As stated above, the DT65 comes with two remote controls – one standard and another that’s rather smart. When we say ‘standard’ the DT65’s conventional remote is hewn of extremely shiny plastic so it should be easy to locate around the living room. Besides the flashy colour scheme, the remote is of a very familiar layout but includes new prominent buttons for Home and Apps, which will give you some indication on how Panasonic wants you to go about the DT65’s use; with an emphasis on personalisation and ease of operations. The new Touch Pad controller is very similar to last years, which we liked, but now includes a ‘trigger’ to the rear, so we like it even more. It’s actually a very good design choice, making the Touch Pad much easier to use one-handed; whereas previously you were required to enter in to a spot of thumb gymnastics to keep the experience smooth when wanting to verify a selection. That’s a long way of saying it acts as an Enter/OK button and does so very well. As the name would suggest, the Smart controller has a touchpad that allows for some rudimentary TV controls, such as volume or channel selection but it really comes in to its own when used to scroll the internet functions and apps. New for 2013 is a built-in microphone offering its own command interface which we’ll take a look at in our dedicated Smart Viera platform review once we’ve finished testing the DT65 but, all in all, the new Touch Pad is very good.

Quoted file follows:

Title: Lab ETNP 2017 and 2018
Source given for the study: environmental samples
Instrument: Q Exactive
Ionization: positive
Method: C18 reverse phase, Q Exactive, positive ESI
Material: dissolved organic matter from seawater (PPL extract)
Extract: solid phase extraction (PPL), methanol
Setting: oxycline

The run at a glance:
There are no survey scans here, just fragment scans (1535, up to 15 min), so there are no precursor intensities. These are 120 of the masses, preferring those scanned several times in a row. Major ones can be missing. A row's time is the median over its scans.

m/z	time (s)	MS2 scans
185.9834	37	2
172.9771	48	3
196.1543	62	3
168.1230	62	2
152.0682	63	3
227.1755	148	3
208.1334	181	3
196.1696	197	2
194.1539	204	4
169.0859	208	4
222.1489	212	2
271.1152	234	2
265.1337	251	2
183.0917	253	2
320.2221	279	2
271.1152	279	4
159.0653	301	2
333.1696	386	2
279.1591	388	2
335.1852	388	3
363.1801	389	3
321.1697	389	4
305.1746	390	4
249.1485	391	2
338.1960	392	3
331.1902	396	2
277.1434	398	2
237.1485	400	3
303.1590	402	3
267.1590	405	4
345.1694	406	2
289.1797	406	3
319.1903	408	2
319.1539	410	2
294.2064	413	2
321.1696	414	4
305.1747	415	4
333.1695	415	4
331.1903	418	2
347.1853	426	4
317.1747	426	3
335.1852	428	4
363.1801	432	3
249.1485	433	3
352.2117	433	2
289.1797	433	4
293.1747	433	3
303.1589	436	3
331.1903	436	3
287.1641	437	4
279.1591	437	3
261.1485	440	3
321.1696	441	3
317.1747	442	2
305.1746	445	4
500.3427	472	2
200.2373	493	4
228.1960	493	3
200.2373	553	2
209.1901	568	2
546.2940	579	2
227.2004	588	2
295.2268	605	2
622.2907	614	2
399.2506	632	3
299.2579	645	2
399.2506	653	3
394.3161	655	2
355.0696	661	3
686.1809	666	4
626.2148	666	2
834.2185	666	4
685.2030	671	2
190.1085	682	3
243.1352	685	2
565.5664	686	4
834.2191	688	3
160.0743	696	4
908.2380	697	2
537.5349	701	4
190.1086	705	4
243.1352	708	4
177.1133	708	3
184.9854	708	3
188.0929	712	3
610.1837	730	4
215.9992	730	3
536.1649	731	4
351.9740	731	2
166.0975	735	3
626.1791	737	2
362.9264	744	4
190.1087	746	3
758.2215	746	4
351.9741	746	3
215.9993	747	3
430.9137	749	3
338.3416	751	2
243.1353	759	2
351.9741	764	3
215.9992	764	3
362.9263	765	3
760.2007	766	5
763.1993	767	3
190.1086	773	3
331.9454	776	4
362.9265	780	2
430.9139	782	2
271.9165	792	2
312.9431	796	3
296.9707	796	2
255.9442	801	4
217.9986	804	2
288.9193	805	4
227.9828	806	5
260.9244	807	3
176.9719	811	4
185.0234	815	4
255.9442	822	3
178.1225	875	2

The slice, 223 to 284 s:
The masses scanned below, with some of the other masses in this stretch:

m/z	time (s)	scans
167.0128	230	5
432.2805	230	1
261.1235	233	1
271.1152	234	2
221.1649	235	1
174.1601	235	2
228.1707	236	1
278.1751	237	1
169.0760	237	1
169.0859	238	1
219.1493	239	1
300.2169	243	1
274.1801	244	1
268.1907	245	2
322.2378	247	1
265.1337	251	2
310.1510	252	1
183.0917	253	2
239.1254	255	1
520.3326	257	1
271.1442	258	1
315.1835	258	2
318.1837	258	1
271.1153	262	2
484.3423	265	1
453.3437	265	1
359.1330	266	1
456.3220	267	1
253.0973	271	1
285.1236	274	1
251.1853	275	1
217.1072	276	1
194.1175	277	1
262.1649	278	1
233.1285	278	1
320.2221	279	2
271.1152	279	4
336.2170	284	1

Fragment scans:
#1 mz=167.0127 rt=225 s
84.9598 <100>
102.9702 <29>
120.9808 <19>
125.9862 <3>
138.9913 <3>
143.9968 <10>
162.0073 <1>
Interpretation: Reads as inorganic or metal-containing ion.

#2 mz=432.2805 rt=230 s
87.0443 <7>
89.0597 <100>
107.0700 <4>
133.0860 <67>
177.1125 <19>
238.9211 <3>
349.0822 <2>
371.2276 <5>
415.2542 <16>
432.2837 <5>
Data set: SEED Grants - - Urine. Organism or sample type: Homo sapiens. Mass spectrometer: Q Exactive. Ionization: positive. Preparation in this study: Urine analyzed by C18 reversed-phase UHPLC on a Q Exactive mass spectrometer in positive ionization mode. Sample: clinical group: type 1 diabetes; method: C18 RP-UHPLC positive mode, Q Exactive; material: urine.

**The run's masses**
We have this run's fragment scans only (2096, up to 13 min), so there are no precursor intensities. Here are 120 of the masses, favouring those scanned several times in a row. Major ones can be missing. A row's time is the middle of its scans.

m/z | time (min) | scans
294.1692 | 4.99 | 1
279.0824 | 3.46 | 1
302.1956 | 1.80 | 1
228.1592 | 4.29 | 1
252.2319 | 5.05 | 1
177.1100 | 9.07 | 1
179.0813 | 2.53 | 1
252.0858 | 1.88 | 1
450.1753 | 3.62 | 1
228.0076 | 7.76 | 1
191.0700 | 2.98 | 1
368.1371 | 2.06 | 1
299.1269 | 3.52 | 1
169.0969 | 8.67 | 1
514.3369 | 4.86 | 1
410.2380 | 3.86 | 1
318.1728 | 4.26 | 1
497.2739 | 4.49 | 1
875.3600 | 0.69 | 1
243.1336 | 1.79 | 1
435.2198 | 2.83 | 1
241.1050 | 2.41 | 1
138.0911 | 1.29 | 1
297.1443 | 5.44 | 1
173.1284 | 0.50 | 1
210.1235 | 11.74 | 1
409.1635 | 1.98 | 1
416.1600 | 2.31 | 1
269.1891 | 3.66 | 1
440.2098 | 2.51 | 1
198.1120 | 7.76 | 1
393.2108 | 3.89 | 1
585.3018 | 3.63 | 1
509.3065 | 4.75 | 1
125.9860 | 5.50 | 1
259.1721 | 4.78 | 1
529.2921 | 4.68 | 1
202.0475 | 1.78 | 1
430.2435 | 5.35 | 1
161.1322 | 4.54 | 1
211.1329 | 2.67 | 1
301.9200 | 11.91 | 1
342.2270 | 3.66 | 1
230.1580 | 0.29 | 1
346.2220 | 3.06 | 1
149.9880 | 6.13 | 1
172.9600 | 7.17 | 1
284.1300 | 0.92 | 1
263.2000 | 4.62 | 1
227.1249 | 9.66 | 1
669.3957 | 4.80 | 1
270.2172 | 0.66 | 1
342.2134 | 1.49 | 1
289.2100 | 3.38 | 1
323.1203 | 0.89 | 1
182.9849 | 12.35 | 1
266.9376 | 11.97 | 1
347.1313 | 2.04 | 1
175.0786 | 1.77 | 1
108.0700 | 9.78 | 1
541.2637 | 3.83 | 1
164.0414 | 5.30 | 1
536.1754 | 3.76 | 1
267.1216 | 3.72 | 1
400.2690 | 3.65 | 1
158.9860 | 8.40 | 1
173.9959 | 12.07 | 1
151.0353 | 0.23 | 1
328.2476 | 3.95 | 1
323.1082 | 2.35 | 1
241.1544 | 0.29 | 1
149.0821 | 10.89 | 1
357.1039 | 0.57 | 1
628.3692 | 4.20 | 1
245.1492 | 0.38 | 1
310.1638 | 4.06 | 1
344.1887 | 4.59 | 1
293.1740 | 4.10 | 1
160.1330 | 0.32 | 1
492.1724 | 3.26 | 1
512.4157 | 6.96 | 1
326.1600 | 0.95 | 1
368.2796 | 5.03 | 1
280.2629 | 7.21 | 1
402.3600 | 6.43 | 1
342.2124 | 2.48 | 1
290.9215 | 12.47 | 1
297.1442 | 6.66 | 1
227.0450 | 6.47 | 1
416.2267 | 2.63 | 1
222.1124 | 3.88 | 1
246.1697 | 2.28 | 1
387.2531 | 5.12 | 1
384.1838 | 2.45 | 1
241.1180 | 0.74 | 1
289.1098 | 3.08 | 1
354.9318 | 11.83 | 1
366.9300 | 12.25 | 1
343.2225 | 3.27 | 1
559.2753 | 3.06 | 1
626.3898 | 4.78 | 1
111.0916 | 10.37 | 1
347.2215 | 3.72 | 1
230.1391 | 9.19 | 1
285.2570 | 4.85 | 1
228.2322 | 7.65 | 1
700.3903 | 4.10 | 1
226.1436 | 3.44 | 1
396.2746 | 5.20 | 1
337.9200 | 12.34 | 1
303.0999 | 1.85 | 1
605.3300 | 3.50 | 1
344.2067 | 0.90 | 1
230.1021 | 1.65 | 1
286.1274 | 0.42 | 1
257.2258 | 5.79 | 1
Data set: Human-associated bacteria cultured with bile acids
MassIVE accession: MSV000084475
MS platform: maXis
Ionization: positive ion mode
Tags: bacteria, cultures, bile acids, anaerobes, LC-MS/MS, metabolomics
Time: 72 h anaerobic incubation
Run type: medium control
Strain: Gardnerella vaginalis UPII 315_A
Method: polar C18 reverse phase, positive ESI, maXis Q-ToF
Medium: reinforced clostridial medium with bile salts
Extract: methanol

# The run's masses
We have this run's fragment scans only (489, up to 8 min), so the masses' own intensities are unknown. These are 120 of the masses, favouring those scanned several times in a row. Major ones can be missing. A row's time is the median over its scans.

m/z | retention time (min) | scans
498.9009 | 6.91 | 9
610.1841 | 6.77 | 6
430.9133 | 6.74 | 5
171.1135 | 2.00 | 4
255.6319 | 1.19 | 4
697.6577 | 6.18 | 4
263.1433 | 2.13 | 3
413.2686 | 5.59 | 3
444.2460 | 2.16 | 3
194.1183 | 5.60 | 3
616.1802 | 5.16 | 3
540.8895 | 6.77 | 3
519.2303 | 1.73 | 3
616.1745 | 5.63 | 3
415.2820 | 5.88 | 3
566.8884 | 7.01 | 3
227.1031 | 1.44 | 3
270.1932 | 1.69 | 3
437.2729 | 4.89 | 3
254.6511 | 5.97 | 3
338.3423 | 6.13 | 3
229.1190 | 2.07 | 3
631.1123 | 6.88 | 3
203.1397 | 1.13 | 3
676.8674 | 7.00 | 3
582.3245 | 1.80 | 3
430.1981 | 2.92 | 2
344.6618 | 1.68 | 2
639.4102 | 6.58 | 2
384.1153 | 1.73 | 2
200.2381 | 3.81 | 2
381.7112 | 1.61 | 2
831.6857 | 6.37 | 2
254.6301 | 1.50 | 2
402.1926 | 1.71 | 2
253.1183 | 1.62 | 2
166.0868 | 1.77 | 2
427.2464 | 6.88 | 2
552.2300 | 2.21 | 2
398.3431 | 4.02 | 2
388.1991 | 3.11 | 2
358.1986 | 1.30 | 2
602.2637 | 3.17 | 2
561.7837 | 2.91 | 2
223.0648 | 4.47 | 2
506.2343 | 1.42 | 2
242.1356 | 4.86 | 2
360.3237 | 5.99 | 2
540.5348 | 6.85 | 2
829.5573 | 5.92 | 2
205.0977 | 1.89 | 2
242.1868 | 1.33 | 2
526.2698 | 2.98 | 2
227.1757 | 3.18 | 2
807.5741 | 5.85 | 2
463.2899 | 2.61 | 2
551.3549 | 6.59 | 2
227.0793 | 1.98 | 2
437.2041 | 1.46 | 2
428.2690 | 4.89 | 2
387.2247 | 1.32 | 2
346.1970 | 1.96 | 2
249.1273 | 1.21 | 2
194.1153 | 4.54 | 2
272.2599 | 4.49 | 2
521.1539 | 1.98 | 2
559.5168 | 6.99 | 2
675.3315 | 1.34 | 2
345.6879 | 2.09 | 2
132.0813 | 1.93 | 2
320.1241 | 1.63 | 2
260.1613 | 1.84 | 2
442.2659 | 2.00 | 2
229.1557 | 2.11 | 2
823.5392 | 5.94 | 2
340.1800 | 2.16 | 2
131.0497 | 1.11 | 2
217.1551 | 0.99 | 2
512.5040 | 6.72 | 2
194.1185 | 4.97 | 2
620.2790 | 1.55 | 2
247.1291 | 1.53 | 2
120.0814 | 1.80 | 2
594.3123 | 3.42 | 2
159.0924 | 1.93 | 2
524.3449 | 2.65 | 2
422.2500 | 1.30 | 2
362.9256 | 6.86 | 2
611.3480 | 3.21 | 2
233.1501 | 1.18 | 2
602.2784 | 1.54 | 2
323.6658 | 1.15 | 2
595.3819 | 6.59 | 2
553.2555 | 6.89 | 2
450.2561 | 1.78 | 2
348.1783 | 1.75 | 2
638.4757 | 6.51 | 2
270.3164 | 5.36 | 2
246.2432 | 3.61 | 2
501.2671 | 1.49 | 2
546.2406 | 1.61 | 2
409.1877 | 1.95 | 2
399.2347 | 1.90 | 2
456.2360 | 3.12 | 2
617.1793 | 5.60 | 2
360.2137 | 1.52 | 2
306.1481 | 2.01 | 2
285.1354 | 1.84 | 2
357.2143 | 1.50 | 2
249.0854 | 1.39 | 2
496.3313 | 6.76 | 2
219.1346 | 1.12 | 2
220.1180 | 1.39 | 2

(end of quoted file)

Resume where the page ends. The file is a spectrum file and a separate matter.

There’s not too much that can be said of the polarised glasses supplied in the box. There are four pairs with the DT65 and being of the polarised variety, they’re very light. Our only real quibble is that they are equipped with quite small lenses which – we’d imagine – might prove difficult to fit over prescription glasses. The lenses themselves are remarkably tint-free with, if anything, a very light grey coating seeming to have been applied. This bodes well for 3D viewing later but they definitely could have been more generously sized.Connectivity options are provided by 3 HDMI inputs, running down the side and less than 11cm from the edge of the bezel. Also on the side facing connections panel are 3 USB ports, a headphone jack, a S/PDIF digital audio out and a SD Card slot. Running across the bottom, and downward facing, there’s a LAN port; two satellite antennae inputs (for dual tuner recording), a single DTV aerial terminal – internally it’s dual for Freeview HD recording ; adapter inputs for component and composite video inputs; a connection for the RGB Scart adapter and L/R stereo audio jacks. The DT65 can also hook up to Bluetooth enabled devices to stream audio. This year sees the back of a D-SUB VGA PC connection for Panasonics so it’s HDMI only from here on in, which may upset some.